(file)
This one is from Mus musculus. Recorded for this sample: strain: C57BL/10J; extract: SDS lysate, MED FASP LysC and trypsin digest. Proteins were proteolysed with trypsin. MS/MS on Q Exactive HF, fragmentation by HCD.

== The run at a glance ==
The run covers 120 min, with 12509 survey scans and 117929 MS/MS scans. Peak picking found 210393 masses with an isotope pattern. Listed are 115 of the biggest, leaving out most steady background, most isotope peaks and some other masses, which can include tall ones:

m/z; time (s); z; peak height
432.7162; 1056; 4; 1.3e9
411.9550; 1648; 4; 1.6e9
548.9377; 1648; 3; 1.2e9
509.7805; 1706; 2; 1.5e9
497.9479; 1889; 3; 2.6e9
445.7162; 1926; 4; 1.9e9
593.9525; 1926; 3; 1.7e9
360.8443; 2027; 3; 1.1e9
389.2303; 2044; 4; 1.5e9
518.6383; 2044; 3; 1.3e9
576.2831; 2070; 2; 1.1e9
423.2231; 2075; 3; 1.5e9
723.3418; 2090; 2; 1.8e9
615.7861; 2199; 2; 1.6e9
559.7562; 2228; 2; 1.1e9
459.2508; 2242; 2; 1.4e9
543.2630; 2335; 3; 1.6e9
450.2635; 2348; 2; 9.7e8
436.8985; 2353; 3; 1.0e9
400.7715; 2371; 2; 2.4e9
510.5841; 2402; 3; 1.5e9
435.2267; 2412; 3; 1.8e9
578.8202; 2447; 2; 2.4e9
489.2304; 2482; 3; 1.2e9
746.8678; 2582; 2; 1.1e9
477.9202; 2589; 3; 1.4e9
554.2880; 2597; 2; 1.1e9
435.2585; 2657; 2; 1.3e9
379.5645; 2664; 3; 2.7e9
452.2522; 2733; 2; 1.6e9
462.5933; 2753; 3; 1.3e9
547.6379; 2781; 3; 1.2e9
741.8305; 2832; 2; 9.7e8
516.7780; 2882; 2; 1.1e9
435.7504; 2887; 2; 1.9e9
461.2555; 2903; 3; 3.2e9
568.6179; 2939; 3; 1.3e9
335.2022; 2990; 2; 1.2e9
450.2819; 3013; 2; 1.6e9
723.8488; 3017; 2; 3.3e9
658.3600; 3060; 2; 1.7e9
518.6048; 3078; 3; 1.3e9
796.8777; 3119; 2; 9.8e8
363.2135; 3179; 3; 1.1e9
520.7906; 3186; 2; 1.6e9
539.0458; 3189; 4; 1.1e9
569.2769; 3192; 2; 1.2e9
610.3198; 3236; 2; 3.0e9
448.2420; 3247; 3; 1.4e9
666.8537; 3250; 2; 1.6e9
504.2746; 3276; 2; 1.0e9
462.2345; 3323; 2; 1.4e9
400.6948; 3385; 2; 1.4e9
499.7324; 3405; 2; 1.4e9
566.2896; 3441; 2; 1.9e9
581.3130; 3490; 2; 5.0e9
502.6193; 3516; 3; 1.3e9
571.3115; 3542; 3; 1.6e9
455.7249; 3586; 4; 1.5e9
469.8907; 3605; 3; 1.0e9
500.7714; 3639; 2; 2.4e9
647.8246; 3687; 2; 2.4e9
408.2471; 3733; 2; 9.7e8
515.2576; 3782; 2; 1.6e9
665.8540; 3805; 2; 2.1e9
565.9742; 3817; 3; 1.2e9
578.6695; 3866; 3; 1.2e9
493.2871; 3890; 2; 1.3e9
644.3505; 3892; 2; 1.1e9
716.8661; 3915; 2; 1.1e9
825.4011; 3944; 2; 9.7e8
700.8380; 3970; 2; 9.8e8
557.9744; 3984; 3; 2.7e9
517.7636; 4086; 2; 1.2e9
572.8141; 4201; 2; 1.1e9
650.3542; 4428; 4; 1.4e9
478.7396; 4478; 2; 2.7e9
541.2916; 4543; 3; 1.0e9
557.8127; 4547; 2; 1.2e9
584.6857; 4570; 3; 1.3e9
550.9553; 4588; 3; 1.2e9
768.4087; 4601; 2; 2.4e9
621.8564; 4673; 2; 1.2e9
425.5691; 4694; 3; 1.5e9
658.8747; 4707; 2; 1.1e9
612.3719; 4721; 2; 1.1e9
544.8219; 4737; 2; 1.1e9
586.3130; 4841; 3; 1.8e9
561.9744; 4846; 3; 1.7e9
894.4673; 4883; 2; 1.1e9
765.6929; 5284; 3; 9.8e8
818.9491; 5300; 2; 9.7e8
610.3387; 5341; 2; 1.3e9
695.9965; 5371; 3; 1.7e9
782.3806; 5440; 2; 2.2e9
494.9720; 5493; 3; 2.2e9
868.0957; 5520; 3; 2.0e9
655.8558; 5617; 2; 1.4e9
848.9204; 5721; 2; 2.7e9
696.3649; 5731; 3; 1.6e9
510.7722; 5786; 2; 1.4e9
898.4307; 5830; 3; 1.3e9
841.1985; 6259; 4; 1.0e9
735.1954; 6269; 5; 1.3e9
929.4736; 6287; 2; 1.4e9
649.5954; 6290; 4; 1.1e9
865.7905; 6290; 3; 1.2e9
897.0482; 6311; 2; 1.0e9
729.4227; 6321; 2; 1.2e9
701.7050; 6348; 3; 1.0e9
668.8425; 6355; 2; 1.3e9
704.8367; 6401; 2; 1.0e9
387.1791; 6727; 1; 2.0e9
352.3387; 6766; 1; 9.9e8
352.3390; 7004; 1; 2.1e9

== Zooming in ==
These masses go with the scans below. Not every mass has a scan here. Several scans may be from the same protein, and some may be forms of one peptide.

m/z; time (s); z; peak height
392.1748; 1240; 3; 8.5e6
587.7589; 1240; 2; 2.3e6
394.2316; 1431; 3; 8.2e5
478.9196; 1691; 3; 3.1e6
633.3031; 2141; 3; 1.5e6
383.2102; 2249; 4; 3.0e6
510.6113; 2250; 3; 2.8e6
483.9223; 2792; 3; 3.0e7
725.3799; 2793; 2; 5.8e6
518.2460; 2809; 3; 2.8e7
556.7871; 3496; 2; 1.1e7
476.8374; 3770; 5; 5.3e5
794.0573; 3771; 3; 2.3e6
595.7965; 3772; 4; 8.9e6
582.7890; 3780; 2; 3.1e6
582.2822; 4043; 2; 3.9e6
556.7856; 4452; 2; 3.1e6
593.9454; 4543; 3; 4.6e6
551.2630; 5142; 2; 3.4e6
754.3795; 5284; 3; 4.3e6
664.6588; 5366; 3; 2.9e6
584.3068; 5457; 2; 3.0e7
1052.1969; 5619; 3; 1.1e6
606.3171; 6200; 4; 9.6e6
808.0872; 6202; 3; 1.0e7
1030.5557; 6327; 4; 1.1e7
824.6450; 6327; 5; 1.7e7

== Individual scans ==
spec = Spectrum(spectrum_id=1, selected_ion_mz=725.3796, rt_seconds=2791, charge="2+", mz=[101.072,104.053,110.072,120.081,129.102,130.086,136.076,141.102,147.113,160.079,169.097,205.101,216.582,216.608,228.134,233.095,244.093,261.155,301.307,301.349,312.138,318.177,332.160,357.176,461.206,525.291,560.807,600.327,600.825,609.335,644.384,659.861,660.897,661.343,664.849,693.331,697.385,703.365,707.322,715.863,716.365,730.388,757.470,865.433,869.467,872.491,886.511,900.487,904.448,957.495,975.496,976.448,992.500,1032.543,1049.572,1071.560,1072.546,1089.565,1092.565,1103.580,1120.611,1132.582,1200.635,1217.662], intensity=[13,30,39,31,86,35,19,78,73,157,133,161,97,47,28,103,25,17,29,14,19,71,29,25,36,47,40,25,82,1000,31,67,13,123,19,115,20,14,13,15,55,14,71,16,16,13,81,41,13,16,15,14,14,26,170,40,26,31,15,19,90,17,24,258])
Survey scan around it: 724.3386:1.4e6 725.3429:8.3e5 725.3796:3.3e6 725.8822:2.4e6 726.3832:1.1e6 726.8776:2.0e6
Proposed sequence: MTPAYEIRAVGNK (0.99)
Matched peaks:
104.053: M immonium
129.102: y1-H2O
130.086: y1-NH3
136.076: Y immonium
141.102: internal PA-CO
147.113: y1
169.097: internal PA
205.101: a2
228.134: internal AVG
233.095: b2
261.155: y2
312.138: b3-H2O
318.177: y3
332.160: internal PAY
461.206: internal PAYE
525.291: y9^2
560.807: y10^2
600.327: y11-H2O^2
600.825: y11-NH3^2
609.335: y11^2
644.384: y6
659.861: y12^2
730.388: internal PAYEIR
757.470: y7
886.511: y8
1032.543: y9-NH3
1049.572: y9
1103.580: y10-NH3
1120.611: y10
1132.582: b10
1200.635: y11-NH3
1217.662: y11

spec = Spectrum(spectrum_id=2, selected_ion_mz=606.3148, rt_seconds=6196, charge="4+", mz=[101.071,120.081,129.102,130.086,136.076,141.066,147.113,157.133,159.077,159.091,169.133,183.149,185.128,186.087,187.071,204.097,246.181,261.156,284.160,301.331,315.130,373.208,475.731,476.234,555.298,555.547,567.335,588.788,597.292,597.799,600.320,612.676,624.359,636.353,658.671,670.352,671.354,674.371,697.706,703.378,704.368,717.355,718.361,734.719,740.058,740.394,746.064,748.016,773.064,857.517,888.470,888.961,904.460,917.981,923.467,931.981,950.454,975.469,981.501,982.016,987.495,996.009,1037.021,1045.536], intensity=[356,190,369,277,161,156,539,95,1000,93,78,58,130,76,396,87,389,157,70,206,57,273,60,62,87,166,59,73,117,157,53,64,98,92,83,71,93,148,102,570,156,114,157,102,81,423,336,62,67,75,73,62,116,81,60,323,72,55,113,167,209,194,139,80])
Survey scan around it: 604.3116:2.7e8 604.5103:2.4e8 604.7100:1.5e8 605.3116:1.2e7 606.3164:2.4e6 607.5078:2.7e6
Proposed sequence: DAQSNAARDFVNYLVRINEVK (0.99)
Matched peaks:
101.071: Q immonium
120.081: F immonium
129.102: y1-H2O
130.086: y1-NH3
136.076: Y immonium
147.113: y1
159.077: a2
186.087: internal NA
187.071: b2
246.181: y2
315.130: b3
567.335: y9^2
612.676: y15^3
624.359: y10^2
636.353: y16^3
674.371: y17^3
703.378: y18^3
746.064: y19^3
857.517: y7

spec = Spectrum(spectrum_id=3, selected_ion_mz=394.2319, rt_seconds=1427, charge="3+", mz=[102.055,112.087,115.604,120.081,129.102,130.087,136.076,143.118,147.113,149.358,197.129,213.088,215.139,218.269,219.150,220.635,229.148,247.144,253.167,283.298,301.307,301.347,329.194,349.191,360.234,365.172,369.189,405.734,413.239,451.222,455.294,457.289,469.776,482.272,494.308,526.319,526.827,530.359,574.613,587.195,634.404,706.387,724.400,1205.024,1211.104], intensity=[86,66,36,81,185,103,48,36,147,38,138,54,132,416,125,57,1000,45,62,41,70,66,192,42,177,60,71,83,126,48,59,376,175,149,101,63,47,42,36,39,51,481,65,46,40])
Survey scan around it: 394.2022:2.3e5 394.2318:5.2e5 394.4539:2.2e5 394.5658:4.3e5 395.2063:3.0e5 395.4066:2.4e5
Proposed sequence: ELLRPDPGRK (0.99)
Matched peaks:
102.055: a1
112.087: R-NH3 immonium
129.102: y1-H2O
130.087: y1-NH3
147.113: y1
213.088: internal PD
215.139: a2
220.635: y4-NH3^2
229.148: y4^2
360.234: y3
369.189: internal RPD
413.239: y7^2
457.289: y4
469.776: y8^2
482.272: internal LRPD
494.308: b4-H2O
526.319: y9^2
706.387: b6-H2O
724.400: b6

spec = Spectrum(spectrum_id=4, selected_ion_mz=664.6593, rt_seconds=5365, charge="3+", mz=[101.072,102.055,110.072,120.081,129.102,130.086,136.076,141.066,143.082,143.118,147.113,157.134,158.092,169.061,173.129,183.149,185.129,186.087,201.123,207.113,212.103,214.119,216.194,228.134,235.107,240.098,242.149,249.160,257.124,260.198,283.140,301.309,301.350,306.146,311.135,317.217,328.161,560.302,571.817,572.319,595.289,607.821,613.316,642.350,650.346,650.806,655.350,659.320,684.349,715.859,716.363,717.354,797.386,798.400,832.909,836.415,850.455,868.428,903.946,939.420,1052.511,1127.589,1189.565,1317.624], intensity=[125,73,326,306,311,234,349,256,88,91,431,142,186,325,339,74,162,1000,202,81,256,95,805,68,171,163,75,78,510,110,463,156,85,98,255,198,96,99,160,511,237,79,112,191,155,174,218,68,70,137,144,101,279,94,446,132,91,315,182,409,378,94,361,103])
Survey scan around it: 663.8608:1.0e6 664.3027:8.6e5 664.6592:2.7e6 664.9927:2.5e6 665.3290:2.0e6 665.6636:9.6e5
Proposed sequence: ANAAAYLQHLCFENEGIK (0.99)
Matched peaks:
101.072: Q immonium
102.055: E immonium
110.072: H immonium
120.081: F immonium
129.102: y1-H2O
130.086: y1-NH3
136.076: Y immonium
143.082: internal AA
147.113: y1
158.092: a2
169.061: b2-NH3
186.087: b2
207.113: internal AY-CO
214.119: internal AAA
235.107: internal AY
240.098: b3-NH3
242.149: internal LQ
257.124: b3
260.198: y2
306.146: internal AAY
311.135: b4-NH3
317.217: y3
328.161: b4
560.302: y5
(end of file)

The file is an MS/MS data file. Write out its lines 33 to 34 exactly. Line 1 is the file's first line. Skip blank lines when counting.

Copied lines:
379.5645; 2664; 3; 2.7e9
452.2522; 2733; 2; 1.6e9